The Disappointed Housewife is One Year Old!

Just over a year ago, I launched The Disappointed Housewife with an eye toward gathering nuggets of writing that perhaps couldn’t be found elsewhere. I had some particular kinds of works in mind, works that took the generally accepted rules of form and style and bent them into new shapes like literary balloon animals. I wanted visual material that leaned toward presenting text in new ways. I wanted parodies and faux forms, playfulness and ingenuity with language, found literature, art in the unexpected. Bottom line—I wanted to see different writing than we tend to see in most established literary journals.

Of course, there are lots of online journals out there publishing offbeat material. More than I ever knew and way too many to count. They help writers build respectable resumes and offer outlets for work that doesn’t fit the mold. They’re like little colonies of idiosyncratic thinkers, and I’m proud that The Disappointed Housewife is now among them.

But after a year of reading our submissions, I’m surprised to find that most of the material coming in is still fairly conventional. Unfortunately, I have to pass on much of it because these works can appear in almost any mainstream literary outlet. Understandably, writers who just want to get their stories and poems out into the world submit to any journal that will give them a fair shot, and The Disappointed Housewife is certainly one of those. Offbeat writing is not in every author’s wheelhouse. Still, I’d like to see a lot more experimentation, skewed perspective, warped humor, and boundary stretching than the first year has produced.

Among the published work I’ve been most attracted to in 2018 are the dramatically original poems of Jake Sheff, the board game by C.B. Auder, hidden poetry by Rosa Jivani and Nathaniel P. Mahar, the parody of New York Review of Books personal ads by Mike McGowan, memoirs by Kat Knuth and Cinthia Ritchie, the spoofy script by Nicole Walkow, the phone text exchange by Jim George, the updated Shakespeare sonnet by Wim Leflore, and a mélange of flash fiction by Boaz MacNutt, Phillip McCollum, Audrey Kalman, Avouleance, Cathy Ulrich, Salvatore Difalco, Natalie Plotkin, Marisa Crane, and many others.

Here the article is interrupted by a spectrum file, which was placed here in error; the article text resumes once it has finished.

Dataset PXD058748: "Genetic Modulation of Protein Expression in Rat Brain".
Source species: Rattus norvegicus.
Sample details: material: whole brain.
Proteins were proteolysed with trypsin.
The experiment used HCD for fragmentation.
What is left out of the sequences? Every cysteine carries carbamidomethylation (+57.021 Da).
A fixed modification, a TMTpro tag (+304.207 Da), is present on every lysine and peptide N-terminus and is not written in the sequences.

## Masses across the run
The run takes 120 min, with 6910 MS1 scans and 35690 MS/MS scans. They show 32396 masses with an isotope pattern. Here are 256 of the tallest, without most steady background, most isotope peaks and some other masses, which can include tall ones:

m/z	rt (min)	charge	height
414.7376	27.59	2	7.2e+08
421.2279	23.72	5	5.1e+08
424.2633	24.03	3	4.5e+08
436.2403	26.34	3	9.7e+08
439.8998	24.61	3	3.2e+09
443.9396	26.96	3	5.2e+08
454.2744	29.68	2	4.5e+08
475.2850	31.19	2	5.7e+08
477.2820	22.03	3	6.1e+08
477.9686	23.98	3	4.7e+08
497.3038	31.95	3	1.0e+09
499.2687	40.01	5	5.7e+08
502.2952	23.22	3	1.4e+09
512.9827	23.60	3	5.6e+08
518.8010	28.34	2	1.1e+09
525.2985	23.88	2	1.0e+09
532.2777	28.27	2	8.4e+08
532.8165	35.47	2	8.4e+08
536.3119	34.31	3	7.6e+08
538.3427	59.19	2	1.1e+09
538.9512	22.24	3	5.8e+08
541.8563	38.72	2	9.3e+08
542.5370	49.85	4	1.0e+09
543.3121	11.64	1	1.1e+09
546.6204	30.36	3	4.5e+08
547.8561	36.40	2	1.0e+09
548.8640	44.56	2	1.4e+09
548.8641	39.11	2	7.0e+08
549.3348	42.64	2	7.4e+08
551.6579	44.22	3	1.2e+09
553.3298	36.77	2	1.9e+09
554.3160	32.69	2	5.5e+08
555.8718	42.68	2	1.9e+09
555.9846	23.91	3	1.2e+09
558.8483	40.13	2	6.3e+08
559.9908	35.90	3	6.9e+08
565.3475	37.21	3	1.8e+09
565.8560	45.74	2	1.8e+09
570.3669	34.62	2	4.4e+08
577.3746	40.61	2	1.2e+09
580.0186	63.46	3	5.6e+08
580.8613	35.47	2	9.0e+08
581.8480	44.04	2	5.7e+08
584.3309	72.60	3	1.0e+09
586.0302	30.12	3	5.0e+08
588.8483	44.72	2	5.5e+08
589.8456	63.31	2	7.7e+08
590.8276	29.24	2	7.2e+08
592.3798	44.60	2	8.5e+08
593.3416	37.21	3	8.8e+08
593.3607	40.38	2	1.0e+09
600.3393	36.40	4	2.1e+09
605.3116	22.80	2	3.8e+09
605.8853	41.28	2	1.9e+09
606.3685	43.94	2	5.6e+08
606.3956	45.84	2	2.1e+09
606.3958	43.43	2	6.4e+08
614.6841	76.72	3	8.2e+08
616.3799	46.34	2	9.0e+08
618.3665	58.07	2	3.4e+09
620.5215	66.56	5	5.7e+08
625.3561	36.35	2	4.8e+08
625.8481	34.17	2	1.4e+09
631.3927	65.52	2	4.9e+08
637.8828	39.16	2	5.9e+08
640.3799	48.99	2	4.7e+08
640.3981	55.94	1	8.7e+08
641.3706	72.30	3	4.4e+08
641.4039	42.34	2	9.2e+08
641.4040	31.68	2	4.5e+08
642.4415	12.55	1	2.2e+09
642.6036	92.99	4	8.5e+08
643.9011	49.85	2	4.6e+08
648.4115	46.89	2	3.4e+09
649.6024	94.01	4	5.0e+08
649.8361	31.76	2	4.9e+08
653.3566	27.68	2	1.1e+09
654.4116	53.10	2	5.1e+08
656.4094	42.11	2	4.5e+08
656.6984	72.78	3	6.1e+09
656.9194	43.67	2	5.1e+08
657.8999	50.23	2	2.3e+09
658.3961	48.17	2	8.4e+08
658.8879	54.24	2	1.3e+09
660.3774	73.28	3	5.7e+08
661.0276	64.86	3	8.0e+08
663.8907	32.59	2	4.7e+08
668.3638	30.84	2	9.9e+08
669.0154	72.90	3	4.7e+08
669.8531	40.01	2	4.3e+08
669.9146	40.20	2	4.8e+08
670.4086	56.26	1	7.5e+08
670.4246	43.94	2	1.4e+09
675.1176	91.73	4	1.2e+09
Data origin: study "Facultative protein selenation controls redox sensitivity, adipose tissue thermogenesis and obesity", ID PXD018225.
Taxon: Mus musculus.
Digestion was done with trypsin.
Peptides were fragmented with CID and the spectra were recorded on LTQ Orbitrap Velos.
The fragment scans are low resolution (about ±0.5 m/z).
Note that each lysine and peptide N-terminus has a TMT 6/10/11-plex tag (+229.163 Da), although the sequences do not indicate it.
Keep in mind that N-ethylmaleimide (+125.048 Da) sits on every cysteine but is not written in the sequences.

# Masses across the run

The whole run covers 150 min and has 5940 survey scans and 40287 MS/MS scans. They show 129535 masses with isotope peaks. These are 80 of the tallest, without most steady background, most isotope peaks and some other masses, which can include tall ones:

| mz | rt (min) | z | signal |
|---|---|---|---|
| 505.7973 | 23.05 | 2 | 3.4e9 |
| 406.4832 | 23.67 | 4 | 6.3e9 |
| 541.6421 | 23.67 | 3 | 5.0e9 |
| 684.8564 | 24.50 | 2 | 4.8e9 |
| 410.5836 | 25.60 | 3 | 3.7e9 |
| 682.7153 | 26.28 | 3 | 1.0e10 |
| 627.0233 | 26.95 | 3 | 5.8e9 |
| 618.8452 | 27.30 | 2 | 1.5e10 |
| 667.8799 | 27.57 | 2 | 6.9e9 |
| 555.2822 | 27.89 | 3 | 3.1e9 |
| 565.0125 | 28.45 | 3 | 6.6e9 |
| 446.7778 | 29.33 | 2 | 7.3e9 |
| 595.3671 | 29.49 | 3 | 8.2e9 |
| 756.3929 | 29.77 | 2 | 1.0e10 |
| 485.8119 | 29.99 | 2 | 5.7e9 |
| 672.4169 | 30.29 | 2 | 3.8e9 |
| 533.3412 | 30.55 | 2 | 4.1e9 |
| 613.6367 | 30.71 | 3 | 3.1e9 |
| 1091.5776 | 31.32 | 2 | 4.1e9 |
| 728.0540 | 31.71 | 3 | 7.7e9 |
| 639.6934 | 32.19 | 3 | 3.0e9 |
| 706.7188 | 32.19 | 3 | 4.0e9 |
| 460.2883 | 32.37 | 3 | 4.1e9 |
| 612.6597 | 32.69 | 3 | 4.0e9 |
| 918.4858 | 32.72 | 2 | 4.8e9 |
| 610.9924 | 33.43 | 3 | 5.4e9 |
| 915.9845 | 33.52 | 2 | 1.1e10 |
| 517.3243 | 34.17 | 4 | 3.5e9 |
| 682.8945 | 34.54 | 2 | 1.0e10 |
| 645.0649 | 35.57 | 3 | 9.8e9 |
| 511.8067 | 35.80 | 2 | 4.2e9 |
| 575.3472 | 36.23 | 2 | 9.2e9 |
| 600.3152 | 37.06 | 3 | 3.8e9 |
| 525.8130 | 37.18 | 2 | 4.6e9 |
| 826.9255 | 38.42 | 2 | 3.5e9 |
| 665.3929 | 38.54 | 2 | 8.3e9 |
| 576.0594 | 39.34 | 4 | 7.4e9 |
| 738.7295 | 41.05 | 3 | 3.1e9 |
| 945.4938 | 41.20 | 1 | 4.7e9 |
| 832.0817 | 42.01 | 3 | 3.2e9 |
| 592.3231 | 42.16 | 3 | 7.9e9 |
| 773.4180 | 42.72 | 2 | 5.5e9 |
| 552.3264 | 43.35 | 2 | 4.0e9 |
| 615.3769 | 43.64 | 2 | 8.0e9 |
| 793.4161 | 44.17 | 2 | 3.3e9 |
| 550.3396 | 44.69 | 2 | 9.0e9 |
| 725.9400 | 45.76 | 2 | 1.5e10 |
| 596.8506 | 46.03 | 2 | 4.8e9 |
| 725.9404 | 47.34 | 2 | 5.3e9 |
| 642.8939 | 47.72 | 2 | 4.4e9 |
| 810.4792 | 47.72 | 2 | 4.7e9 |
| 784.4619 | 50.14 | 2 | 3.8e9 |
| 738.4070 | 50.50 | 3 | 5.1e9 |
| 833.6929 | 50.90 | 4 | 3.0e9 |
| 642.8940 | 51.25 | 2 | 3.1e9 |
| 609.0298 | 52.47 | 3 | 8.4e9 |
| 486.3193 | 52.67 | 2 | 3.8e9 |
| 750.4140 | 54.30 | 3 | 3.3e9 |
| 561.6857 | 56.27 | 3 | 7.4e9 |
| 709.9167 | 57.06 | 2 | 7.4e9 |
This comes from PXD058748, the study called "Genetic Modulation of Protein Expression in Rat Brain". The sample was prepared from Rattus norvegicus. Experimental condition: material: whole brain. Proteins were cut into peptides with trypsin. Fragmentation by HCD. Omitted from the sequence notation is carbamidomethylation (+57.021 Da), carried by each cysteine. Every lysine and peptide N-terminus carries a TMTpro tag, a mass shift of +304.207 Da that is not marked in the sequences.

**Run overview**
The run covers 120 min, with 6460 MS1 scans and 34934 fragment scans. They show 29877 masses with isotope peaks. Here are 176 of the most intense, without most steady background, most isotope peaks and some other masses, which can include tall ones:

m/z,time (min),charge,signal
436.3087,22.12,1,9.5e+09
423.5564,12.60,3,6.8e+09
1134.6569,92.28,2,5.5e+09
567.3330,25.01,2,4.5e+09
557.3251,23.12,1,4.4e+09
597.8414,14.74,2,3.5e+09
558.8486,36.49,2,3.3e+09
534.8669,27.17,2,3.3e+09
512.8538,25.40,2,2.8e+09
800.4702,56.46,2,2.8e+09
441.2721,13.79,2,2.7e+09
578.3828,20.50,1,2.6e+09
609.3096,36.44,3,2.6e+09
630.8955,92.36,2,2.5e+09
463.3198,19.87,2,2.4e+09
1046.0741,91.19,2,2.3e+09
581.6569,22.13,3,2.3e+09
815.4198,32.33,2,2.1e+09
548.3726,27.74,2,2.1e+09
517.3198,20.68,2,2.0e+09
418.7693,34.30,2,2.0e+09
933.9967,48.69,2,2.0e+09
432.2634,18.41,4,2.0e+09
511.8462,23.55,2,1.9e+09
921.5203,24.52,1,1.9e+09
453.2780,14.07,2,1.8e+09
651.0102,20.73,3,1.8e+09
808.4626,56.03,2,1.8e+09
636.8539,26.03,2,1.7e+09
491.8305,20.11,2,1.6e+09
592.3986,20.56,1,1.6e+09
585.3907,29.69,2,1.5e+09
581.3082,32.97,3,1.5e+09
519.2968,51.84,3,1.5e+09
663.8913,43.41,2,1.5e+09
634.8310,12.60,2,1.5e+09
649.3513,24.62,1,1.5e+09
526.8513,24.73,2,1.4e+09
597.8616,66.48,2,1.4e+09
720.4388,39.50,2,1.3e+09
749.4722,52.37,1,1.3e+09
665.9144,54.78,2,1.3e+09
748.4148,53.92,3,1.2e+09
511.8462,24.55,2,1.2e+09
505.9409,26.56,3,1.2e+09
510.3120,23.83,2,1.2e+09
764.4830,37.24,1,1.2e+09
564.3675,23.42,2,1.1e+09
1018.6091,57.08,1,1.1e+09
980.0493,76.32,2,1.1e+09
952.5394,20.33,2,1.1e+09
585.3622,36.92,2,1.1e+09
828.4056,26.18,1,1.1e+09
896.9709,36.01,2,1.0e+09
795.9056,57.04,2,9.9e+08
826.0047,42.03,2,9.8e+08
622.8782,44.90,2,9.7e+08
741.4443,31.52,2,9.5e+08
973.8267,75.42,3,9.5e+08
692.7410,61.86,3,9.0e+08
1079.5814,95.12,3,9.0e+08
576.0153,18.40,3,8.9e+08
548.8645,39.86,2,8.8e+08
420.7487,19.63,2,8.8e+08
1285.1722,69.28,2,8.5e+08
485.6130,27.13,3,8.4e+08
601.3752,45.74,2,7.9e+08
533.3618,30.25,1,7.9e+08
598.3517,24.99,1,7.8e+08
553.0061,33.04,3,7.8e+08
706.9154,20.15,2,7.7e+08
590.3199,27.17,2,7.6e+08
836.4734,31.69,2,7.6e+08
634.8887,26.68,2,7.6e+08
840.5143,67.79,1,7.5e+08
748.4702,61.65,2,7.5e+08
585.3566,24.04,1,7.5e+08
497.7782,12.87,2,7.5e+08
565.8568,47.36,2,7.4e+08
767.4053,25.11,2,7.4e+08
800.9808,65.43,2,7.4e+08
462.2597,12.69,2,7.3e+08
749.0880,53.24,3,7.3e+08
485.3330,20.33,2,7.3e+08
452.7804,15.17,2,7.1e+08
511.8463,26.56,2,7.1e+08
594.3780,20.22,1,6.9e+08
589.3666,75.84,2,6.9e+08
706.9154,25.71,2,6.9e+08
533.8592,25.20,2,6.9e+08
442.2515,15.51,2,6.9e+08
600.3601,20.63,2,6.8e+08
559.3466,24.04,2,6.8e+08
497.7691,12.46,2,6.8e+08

Now and then I see something that’s almost there, as far as our unusual tastes here at The Housewife are concerned, and I’ll suggest some possibilities to the writer. Don’t be afraid of submitting something that you think could work for us but might not quite strike you as offbeat enough. Sometimes it’s as simple as finding the right presentation, such as the slide show, “That Guy,” by Lori Cramer or the poem, “October,” by Jonathan Stark. When I see potential in the content, I’m happy to brainstorm with the writer to find just the right way to make it perfect for The Disappointed Housewife.

Like the hidden poetry to be found in old books like Ivanhoe, art—or accidental art—can be camouflaged in existing text, or in manufactured text, such as the remarkable “Bodies,” a text collage from a neural network by Hanuszkiewicz Marcin.

Or consider “Triumph,” a word cloud by Elizabeth Krause, which found a disturbing dominant theme in Donald Trump’s inaugural address.

Note how Jack Shannon found the instructions of a Casio watch so mind-blowing he had to superimpose a poem over them.

In the story, “The Payphone Project,” Giles McDonald muses on how few pay phones there are today and shows us maps of their locations in some Ohio cities, presumably accurate.

Jake Sheff offers lost production notes—on vintage paper—for a documentary that likely never saw the light of day.

William Jackson contributed provocative verse using strikeouts, musical notes, strategic underlining, and other typographic features.

Hallie Dickerson used a random phrase generator to create a surprisingly coherent and cogent poem.

Tina Parker channeled insane asylum inmates to create her powerful series of poems inspired by the 1887-1948 patient records of Southwestern State Hospital in Marion, VA.

The possibilities are literally endless. Art is out there, ready to be mined.

When you find some, send it in to The Disappointed Housewife. See our submission guidelines here.

And by the way, I expand on many of these themes in my own long essay, “Gatecrash: Liberating Creativity in the Age of Boilerplate Fiction,” which you can download as a pdf file here. It’s free.

Kevin Brennan
The Disappointed Housewife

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